Chances are the students in your family are already using a Chromebook. According to Futuresource Consulting, Chromebooks accounted for 56 percent of K-12 school market sales. It's not just elementary and high schools. IDC reports that Chromebooks sales are now well ahead of Apple Mac sales.
Why? Because Chromebooks are cheaper, safer, and faster than Windows 10 laptops and Mac laptops.
For example, laptops are stolen every day. If your school work is in there, you're out of luck. But, if you use a Chromebook, it's no big deal. By default, all your papers, email, and notes are safe on the Google cloud. You can get your work back by buying a new Chromebook, then signing into your Google account, and you're back to business again. If you got your Chromebook from a school, Google has made it easy to disable stolen or lost Chromebooks. This makes them a useless target for any thief.
Schools also have other reasons to prefer that students use Chromebooks. Google offers a suite of programs just for schools, called Google Apps for Education Suite, as well as a class-specific ChromeOS and Android apps, called Google Play for Education, and Chromebooks that come with Google Play for Education at prices ranging from $199 to $227. In addition, with a $30 management fee, schools can manage Chromebooks.
By Google's count, for schools, Chromebooks have a 61 percent lower total cost of ownership over Windows PC. They also take 91 percent less time to deploy. Based on my experiences with both Windows PCs and Chromebooks, those numbers sound right to me.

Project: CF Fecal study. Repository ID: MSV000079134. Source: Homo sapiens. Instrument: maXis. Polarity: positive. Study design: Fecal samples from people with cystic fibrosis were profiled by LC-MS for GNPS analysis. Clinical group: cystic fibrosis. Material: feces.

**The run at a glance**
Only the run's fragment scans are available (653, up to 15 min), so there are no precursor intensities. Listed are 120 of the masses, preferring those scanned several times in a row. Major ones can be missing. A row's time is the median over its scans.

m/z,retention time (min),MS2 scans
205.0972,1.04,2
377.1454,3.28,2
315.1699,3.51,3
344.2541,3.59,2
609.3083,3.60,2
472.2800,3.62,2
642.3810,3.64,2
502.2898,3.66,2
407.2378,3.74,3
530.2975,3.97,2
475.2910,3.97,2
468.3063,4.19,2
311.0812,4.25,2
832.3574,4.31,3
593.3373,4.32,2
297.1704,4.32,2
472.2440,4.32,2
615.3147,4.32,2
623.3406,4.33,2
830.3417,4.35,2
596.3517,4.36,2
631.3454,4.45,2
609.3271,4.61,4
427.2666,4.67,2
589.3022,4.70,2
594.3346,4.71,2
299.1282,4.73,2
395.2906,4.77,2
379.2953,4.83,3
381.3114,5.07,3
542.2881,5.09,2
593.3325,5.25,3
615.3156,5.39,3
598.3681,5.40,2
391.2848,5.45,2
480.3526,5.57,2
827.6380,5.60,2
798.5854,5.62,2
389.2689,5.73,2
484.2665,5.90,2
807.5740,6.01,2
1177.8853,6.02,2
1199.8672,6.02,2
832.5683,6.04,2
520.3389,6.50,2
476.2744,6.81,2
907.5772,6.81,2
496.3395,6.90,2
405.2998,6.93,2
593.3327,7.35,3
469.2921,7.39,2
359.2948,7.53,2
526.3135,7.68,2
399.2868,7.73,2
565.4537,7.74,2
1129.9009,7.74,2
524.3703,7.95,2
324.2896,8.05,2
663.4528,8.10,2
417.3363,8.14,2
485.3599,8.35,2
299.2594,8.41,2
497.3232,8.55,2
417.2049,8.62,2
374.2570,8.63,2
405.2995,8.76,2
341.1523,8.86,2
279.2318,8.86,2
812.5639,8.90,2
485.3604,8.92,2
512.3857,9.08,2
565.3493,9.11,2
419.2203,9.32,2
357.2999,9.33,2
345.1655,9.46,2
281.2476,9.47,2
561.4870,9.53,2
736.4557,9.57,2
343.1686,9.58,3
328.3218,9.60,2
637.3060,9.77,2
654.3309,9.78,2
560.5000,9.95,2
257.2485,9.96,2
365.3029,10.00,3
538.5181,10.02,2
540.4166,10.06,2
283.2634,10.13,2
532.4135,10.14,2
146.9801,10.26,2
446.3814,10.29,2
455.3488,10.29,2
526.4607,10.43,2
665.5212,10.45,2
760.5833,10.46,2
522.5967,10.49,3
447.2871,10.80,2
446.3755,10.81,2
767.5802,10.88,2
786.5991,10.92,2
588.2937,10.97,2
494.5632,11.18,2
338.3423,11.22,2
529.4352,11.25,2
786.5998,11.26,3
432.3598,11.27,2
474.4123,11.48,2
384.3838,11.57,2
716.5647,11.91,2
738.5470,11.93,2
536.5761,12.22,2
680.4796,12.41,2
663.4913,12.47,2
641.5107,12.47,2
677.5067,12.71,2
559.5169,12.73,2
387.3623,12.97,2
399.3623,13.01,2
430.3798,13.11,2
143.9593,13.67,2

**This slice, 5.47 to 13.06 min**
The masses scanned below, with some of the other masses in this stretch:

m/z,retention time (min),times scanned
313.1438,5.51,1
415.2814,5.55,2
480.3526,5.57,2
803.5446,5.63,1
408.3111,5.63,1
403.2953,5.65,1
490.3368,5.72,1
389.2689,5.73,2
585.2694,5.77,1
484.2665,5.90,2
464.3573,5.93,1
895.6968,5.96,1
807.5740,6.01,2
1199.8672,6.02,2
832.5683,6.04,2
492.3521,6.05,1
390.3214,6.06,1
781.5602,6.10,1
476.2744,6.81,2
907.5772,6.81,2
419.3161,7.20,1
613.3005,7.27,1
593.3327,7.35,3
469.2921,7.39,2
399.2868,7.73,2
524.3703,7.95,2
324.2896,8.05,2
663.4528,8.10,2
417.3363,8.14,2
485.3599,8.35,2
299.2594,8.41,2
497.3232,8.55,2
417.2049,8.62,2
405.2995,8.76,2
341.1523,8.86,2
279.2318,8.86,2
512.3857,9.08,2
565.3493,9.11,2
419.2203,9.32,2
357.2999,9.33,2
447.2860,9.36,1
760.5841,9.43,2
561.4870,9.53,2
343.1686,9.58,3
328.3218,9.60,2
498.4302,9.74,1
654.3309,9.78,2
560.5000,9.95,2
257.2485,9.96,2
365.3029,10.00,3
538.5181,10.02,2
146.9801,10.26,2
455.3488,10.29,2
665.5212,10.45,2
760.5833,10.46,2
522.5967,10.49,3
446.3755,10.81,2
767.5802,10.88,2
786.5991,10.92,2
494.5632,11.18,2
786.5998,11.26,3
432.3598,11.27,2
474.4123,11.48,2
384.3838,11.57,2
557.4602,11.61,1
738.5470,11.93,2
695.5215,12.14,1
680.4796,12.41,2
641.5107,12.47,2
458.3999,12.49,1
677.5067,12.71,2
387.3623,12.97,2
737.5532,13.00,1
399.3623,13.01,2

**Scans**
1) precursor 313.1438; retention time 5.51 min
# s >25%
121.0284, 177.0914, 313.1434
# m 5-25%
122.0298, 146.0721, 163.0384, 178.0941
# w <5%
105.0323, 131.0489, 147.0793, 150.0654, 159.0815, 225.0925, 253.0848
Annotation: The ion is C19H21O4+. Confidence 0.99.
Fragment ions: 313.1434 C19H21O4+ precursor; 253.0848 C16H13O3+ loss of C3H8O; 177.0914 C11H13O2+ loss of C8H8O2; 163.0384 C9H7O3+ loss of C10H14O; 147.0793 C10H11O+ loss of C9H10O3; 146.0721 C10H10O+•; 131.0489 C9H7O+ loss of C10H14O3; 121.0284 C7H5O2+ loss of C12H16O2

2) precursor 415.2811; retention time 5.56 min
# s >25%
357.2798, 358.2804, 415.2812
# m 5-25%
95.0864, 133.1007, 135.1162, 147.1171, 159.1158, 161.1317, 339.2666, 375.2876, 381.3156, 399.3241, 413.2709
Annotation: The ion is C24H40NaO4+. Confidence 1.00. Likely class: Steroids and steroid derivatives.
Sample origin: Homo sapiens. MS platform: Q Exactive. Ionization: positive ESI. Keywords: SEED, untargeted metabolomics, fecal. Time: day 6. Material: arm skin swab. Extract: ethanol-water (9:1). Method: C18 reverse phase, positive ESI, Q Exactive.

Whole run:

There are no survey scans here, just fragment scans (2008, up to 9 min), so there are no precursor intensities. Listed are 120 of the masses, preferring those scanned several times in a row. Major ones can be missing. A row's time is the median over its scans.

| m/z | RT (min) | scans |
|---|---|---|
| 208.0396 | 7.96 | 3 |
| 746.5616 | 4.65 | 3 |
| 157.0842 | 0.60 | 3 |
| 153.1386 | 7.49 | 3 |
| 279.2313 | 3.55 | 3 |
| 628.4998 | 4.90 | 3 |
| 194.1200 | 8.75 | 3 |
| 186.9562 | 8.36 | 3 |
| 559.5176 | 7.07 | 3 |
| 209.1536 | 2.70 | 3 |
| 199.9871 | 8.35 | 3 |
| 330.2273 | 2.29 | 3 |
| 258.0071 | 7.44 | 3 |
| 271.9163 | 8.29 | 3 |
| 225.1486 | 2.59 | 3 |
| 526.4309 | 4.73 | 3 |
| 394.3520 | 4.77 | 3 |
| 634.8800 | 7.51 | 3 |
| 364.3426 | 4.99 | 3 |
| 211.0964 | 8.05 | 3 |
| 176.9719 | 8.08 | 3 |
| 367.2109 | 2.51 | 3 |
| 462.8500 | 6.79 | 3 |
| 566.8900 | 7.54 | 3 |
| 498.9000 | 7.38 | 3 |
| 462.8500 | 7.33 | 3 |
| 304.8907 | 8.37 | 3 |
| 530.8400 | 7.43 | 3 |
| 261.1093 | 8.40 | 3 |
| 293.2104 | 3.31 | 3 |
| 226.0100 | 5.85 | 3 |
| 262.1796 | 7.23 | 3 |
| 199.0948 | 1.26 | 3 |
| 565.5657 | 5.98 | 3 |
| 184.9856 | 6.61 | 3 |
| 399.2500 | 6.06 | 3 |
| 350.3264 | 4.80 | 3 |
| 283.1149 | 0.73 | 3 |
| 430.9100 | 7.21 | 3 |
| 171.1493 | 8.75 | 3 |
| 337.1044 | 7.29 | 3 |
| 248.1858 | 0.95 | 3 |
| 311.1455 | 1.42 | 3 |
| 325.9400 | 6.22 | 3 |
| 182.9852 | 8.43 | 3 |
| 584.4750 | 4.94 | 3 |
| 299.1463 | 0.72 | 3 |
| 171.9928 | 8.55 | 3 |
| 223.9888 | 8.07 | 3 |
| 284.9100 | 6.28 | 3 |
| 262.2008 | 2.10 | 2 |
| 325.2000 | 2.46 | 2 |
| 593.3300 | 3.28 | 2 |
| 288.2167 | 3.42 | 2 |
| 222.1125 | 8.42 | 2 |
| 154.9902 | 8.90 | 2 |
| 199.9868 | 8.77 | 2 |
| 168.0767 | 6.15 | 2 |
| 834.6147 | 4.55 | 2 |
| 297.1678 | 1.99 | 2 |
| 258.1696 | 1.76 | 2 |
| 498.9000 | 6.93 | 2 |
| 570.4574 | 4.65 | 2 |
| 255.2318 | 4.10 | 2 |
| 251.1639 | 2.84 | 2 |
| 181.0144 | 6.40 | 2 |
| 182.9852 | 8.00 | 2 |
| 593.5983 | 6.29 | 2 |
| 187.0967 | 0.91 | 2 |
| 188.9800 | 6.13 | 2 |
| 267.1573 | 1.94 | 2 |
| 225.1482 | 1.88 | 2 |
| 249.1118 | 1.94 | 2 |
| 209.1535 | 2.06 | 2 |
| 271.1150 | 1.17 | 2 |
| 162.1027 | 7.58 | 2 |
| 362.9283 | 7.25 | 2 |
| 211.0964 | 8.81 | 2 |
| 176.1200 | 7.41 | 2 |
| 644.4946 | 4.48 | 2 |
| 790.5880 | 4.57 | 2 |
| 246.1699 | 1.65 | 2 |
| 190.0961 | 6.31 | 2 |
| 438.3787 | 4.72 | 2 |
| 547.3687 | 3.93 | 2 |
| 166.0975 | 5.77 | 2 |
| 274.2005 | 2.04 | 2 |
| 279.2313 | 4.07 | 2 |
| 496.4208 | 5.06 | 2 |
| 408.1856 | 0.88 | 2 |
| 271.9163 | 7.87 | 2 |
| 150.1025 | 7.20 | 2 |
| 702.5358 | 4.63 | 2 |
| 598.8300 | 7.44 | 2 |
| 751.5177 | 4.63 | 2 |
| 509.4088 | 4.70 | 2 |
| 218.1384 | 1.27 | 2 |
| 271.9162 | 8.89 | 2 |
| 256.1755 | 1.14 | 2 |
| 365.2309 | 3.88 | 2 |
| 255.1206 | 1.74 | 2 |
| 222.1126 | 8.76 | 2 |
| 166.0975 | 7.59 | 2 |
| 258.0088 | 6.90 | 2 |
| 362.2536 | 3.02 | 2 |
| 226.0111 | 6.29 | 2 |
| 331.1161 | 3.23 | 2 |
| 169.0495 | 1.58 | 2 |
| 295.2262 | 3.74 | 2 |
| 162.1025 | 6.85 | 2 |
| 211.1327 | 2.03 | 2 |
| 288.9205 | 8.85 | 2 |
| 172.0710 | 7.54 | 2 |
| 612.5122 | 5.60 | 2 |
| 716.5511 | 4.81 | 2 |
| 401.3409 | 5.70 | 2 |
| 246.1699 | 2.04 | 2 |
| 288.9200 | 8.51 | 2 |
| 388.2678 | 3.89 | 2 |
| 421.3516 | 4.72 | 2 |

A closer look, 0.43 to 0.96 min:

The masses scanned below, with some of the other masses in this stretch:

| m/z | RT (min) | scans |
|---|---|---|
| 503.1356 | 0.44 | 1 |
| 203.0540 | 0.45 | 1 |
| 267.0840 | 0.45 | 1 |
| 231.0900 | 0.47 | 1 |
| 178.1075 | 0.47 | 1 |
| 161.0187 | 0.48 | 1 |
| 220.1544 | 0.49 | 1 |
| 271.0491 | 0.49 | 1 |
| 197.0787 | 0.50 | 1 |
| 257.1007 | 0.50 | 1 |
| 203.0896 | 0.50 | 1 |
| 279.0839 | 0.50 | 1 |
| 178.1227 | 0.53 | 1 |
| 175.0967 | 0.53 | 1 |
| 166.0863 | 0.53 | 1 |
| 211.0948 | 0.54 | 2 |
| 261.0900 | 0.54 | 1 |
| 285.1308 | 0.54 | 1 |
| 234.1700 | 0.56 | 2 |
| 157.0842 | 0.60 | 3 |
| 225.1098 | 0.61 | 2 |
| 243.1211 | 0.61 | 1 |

Why? Because, for example, Chromebooks require no anti-virus programs and automatically update with the latest patches without any trouble.
The upfront price is right. Valerie Truesdale, technology chief for North Carolina's Charlotte-Mecklenburg school system, was quoted in The Journal: "HP came in with a bid that is about $220 per device, which is significant when you're trying to provision 32,000, price is key."
Those same advantages work as well for you as they do for schools. For example, Chromebooks boot-up in less than 10 seconds. Generally speaking, they have great battery life. And, as the cash-strapped school systems have noticed, Chromebooks cost far less than equivalent Windows laptops, and let's not even talk about MacBook prices.
Some people are still under the illusion that Chromebooks can't be used when they're offline. That's not true. I write documents, answer emails, read ebooks, listen to music, and watch movies on my Chromebooks without a Wi-Fi signal to be found. I'm just as productive on my Chromebooks when I'm offline as I am when I'm using Linux, Mac OS X, or Windows desktop without an internet connection.
Besides, as a work colleague in New Zealand told me, "The schools here in New Zealand are heavy consumers of Chromebooks. They perform really well; no one has complaints, and the more adventurous students install Crouton [which enables you to run Linux on a Chromebook] and compile silly demo apps they download from wxPython, FLTK, or any given open-source framework site."
In addition, on some newer Chromebooks, you can now run Android apps. With 1.5 million Android apps, I think we can safely say now that Chromebooks will do just fine for almost any use without a Wi-Fi connection.
So, which is the best Chromebook for your school use? My recommendations are in the gallery below, but you might want to consider getting a used Chromebook instead of a new one. You see, it doesn't take much of a processor, RAM, or storage for Chromebooks to run well.